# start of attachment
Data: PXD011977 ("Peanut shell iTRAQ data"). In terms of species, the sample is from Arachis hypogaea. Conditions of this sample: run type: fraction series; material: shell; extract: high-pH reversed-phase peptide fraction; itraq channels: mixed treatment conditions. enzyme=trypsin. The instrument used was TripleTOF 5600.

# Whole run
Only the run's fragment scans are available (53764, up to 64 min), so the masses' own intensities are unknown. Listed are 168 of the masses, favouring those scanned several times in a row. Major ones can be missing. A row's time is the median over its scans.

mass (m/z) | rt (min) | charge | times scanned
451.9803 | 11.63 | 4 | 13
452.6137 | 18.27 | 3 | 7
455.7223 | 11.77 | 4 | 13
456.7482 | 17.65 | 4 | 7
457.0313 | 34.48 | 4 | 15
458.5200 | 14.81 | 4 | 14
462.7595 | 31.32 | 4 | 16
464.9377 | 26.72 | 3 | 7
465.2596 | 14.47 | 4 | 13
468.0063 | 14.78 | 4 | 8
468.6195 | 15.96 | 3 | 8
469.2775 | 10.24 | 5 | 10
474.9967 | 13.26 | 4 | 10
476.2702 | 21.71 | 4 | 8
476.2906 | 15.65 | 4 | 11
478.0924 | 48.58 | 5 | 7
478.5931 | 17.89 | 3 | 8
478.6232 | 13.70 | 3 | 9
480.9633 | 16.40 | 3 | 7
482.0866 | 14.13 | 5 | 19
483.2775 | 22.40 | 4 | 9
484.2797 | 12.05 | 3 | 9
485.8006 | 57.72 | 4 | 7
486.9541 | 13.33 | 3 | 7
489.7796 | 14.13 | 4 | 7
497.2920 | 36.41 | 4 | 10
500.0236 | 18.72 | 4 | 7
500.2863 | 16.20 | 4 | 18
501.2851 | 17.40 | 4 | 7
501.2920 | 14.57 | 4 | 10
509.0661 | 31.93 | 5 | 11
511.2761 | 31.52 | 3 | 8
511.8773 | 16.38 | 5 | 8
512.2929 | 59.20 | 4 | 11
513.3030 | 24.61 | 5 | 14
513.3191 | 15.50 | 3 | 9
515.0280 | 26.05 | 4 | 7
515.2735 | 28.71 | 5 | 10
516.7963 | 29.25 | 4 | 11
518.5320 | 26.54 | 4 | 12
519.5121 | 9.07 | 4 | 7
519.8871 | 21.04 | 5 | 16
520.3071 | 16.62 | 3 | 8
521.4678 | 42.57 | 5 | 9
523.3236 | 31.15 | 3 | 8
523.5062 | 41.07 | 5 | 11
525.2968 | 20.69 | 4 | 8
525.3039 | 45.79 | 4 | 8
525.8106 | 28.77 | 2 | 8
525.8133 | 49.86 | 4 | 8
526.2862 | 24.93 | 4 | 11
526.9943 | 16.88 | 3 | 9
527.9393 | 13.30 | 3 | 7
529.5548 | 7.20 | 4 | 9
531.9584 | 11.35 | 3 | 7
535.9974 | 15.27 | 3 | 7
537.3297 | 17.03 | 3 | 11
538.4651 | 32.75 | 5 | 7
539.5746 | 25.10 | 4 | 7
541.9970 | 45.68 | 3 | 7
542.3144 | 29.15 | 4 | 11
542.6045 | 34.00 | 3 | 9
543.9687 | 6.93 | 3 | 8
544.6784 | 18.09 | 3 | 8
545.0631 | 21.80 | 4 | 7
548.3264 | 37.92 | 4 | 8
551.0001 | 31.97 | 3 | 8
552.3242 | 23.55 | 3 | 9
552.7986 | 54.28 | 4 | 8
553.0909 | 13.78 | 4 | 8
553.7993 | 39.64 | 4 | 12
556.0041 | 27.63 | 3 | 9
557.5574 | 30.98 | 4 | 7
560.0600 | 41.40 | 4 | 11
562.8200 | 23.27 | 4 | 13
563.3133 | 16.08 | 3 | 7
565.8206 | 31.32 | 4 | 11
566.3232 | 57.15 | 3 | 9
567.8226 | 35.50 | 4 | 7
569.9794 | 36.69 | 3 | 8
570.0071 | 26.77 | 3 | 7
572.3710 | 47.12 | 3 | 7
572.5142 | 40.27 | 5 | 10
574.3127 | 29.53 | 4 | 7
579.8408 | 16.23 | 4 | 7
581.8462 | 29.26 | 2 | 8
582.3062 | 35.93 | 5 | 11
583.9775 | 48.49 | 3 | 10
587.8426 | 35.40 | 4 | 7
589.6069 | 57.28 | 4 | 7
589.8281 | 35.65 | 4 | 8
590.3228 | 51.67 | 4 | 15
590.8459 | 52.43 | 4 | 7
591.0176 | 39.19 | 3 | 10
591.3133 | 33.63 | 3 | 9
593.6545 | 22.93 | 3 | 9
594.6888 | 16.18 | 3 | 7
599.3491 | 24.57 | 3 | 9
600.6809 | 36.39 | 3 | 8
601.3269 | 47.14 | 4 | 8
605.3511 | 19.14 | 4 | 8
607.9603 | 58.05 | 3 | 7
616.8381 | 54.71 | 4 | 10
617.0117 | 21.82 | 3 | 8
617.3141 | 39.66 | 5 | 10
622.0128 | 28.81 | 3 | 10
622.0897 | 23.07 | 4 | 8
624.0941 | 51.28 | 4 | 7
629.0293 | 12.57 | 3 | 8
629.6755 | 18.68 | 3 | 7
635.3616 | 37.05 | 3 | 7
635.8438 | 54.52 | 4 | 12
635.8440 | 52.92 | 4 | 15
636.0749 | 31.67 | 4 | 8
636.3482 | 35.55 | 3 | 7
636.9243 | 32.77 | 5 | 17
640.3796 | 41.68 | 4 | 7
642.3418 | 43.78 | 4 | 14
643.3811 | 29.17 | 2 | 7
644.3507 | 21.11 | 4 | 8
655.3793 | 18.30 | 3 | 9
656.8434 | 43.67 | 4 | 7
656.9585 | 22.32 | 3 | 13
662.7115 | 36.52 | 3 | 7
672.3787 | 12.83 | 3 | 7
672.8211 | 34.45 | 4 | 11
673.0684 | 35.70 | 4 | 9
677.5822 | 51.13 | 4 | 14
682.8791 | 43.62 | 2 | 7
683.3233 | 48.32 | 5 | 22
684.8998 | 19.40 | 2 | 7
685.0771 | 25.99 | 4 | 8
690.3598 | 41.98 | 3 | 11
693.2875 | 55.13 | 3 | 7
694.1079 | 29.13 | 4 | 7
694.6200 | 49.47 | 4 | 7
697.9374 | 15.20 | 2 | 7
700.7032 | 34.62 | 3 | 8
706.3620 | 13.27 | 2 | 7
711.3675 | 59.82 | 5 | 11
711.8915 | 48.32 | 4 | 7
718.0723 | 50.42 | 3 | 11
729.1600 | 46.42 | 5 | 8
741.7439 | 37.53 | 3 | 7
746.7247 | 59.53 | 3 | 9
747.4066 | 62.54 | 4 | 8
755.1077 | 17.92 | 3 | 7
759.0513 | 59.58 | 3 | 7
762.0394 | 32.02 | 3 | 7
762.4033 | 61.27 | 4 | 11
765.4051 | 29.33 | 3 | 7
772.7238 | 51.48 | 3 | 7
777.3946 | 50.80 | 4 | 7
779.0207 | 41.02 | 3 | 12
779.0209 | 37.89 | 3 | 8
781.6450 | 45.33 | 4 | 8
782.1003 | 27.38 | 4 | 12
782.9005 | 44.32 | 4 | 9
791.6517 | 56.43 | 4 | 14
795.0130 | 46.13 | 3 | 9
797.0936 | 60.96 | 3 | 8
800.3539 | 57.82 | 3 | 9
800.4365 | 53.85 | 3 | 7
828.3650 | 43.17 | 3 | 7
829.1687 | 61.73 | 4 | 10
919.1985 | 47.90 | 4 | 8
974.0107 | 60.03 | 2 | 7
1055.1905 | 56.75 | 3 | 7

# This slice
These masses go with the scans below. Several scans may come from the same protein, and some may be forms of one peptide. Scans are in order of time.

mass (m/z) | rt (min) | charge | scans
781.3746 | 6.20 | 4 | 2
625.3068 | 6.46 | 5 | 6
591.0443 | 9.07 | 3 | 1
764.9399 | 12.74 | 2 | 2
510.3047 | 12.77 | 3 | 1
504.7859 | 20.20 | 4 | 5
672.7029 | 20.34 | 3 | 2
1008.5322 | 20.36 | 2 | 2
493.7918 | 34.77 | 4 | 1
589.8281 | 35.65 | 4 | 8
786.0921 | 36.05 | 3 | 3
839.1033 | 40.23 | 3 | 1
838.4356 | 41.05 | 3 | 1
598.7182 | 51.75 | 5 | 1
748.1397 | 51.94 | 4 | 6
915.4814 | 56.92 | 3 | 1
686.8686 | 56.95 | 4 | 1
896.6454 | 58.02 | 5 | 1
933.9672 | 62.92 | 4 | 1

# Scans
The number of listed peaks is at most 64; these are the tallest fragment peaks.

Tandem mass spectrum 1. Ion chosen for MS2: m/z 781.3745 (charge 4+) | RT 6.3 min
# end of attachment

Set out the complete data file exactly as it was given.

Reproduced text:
Data: PXD011977 ("Peanut shell iTRAQ data"). In terms of species, the sample is from Arachis hypogaea. Conditions of this sample: run type: fraction series; material: shell; extract: high-pH reversed-phase peptide fraction; itraq channels: mixed treatment conditions. enzyme=trypsin. The instrument used was TripleTOF 5600.

# Whole run
Only the run's fragment scans are available (53764, up to 64 min), so the masses' own intensities are unknown. Listed are 168 of the masses, favouring those scanned several times in a row. Major ones can be missing. A row's time is the median over its scans.

mass (m/z) | rt (min) | charge | times scanned
451.9803 | 11.63 | 4 | 13
452.6137 | 18.27 | 3 | 7
455.7223 | 11.77 | 4 | 13
456.7482 | 17.65 | 4 | 7
457.0313 | 34.48 | 4 | 15
458.5200 | 14.81 | 4 | 14
462.7595 | 31.32 | 4 | 16
464.9377 | 26.72 | 3 | 7
465.2596 | 14.47 | 4 | 13
468.0063 | 14.78 | 4 | 8
468.6195 | 15.96 | 3 | 8
469.2775 | 10.24 | 5 | 10
474.9967 | 13.26 | 4 | 10
476.2702 | 21.71 | 4 | 8
476.2906 | 15.65 | 4 | 11
478.0924 | 48.58 | 5 | 7
478.5931 | 17.89 | 3 | 8
478.6232 | 13.70 | 3 | 9
480.9633 | 16.40 | 3 | 7
482.0866 | 14.13 | 5 | 19
483.2775 | 22.40 | 4 | 9
484.2797 | 12.05 | 3 | 9
485.8006 | 57.72 | 4 | 7
486.9541 | 13.33 | 3 | 7
489.7796 | 14.13 | 4 | 7
497.2920 | 36.41 | 4 | 10
500.0236 | 18.72 | 4 | 7
500.2863 | 16.20 | 4 | 18
501.2851 | 17.40 | 4 | 7
501.2920 | 14.57 | 4 | 10
509.0661 | 31.93 | 5 | 11
511.2761 | 31.52 | 3 | 8
511.8773 | 16.38 | 5 | 8
512.2929 | 59.20 | 4 | 11
513.3030 | 24.61 | 5 | 14
513.3191 | 15.50 | 3 | 9
515.0280 | 26.05 | 4 | 7
515.2735 | 28.71 | 5 | 10
516.7963 | 29.25 | 4 | 11
518.5320 | 26.54 | 4 | 12
519.5121 | 9.07 | 4 | 7
519.8871 | 21.04 | 5 | 16
520.3071 | 16.62 | 3 | 8
521.4678 | 42.57 | 5 | 9
523.3236 | 31.15 | 3 | 8
523.5062 | 41.07 | 5 | 11
525.2968 | 20.69 | 4 | 8
525.3039 | 45.79 | 4 | 8
525.8106 | 28.77 | 2 | 8
525.8133 | 49.86 | 4 | 8
526.2862 | 24.93 | 4 | 11
526.9943 | 16.88 | 3 | 9
527.9393 | 13.30 | 3 | 7
529.5548 | 7.20 | 4 | 9
531.9584 | 11.35 | 3 | 7
535.9974 | 15.27 | 3 | 7
537.3297 | 17.03 | 3 | 11
538.4651 | 32.75 | 5 | 7
539.5746 | 25.10 | 4 | 7
541.9970 | 45.68 | 3 | 7
542.3144 | 29.15 | 4 | 11
542.6045 | 34.00 | 3 | 9
543.9687 | 6.93 | 3 | 8
544.6784 | 18.09 | 3 | 8
545.0631 | 21.80 | 4 | 7
548.3264 | 37.92 | 4 | 8
551.0001 | 31.97 | 3 | 8
552.3242 | 23.55 | 3 | 9
552.7986 | 54.28 | 4 | 8
553.0909 | 13.78 | 4 | 8
553.7993 | 39.64 | 4 | 12
556.0041 | 27.63 | 3 | 9
557.5574 | 30.98 | 4 | 7
560.0600 | 41.40 | 4 | 11
562.8200 | 23.27 | 4 | 13
563.3133 | 16.08 | 3 | 7
565.8206 | 31.32 | 4 | 11
566.3232 | 57.15 | 3 | 9
567.8226 | 35.50 | 4 | 7
569.9794 | 36.69 | 3 | 8
570.0071 | 26.77 | 3 | 7
572.3710 | 47.12 | 3 | 7
572.5142 | 40.27 | 5 | 10
574.3127 | 29.53 | 4 | 7
579.8408 | 16.23 | 4 | 7
581.8462 | 29.26 | 2 | 8
582.3062 | 35.93 | 5 | 11
583.9775 | 48.49 | 3 | 10
587.8426 | 35.40 | 4 | 7
589.6069 | 57.28 | 4 | 7
589.8281 | 35.65 | 4 | 8
590.3228 | 51.67 | 4 | 15
590.8459 | 52.43 | 4 | 7
591.0176 | 39.19 | 3 | 10
591.3133 | 33.63 | 3 | 9
593.6545 | 22.93 | 3 | 9
594.6888 | 16.18 | 3 | 7
599.3491 | 24.57 | 3 | 9
600.6809 | 36.39 | 3 | 8
601.3269 | 47.14 | 4 | 8
605.3511 | 19.14 | 4 | 8
607.9603 | 58.05 | 3 | 7
616.8381 | 54.71 | 4 | 10
617.0117 | 21.82 | 3 | 8
617.3141 | 39.66 | 5 | 10
622.0128 | 28.81 | 3 | 10
622.0897 | 23.07 | 4 | 8
624.0941 | 51.28 | 4 | 7
629.0293 | 12.57 | 3 | 8
629.6755 | 18.68 | 3 | 7
635.3616 | 37.05 | 3 | 7
635.8438 | 54.52 | 4 | 12
635.8440 | 52.92 | 4 | 15
636.0749 | 31.67 | 4 | 8
636.3482 | 35.55 | 3 | 7
636.9243 | 32.77 | 5 | 17
640.3796 | 41.68 | 4 | 7
642.3418 | 43.78 | 4 | 14
643.3811 | 29.17 | 2 | 7
644.3507 | 21.11 | 4 | 8
655.3793 | 18.30 | 3 | 9
656.8434 | 43.67 | 4 | 7
656.9585 | 22.32 | 3 | 13
662.7115 | 36.52 | 3 | 7
672.3787 | 12.83 | 3 | 7
672.8211 | 34.45 | 4 | 11
673.0684 | 35.70 | 4 | 9
677.5822 | 51.13 | 4 | 14
682.8791 | 43.62 | 2 | 7
683.3233 | 48.32 | 5 | 22
684.8998 | 19.40 | 2 | 7
685.0771 | 25.99 | 4 | 8
690.3598 | 41.98 | 3 | 11
693.2875 | 55.13 | 3 | 7
694.1079 | 29.13 | 4 | 7
694.6200 | 49.47 | 4 | 7
697.9374 | 15.20 | 2 | 7
700.7032 | 34.62 | 3 | 8
706.3620 | 13.27 | 2 | 7
711.3675 | 59.82 | 5 | 11
711.8915 | 48.32 | 4 | 7
718.0723 | 50.42 | 3 | 11
729.1600 | 46.42 | 5 | 8
741.7439 | 37.53 | 3 | 7
746.7247 | 59.53 | 3 | 9
747.4066 | 62.54 | 4 | 8
755.1077 | 17.92 | 3 | 7
759.0513 | 59.58 | 3 | 7
762.0394 | 32.02 | 3 | 7
762.4033 | 61.27 | 4 | 11
765.4051 | 29.33 | 3 | 7
772.7238 | 51.48 | 3 | 7
777.3946 | 50.80 | 4 | 7
779.0207 | 41.02 | 3 | 12
779.0209 | 37.89 | 3 | 8
781.6450 | 45.33 | 4 | 8
782.1003 | 27.38 | 4 | 12
782.9005 | 44.32 | 4 | 9
791.6517 | 56.43 | 4 | 14
795.0130 | 46.13 | 3 | 9
797.0936 | 60.96 | 3 | 8
800.3539 | 57.82 | 3 | 9
800.4365 | 53.85 | 3 | 7
828.3650 | 43.17 | 3 | 7
829.1687 | 61.73 | 4 | 10
919.1985 | 47.90 | 4 | 8
974.0107 | 60.03 | 2 | 7
1055.1905 | 56.75 | 3 | 7

# This slice
These masses go with the scans below. Several scans may come from the same protein, and some may be forms of one peptide. Scans are in order of time.

mass (m/z) | rt (min) | charge | scans
781.3746 | 6.20 | 4 | 2
625.3068 | 6.46 | 5 | 6
591.0443 | 9.07 | 3 | 1
764.9399 | 12.74 | 2 | 2
510.3047 | 12.77 | 3 | 1
504.7859 | 20.20 | 4 | 5
672.7029 | 20.34 | 3 | 2
1008.5322 | 20.36 | 2 | 2
493.7918 | 34.77 | 4 | 1
589.8281 | 35.65 | 4 | 8
786.0921 | 36.05 | 3 | 3
839.1033 | 40.23 | 3 | 1
838.4356 | 41.05 | 3 | 1
598.7182 | 51.75 | 5 | 1
748.1397 | 51.94 | 4 | 6
915.4814 | 56.92 | 3 | 1
686.8686 | 56.95 | 4 | 1
896.6454 | 58.02 | 5 | 1
933.9672 | 62.92 | 4 | 1

# Scans
The number of listed peaks is at most 64; these are the tallest fragment peaks.

Tandem mass spectrum 1. Ion chosen for MS2: m/z 781.3745 (charge 4+) | RT 6.3 min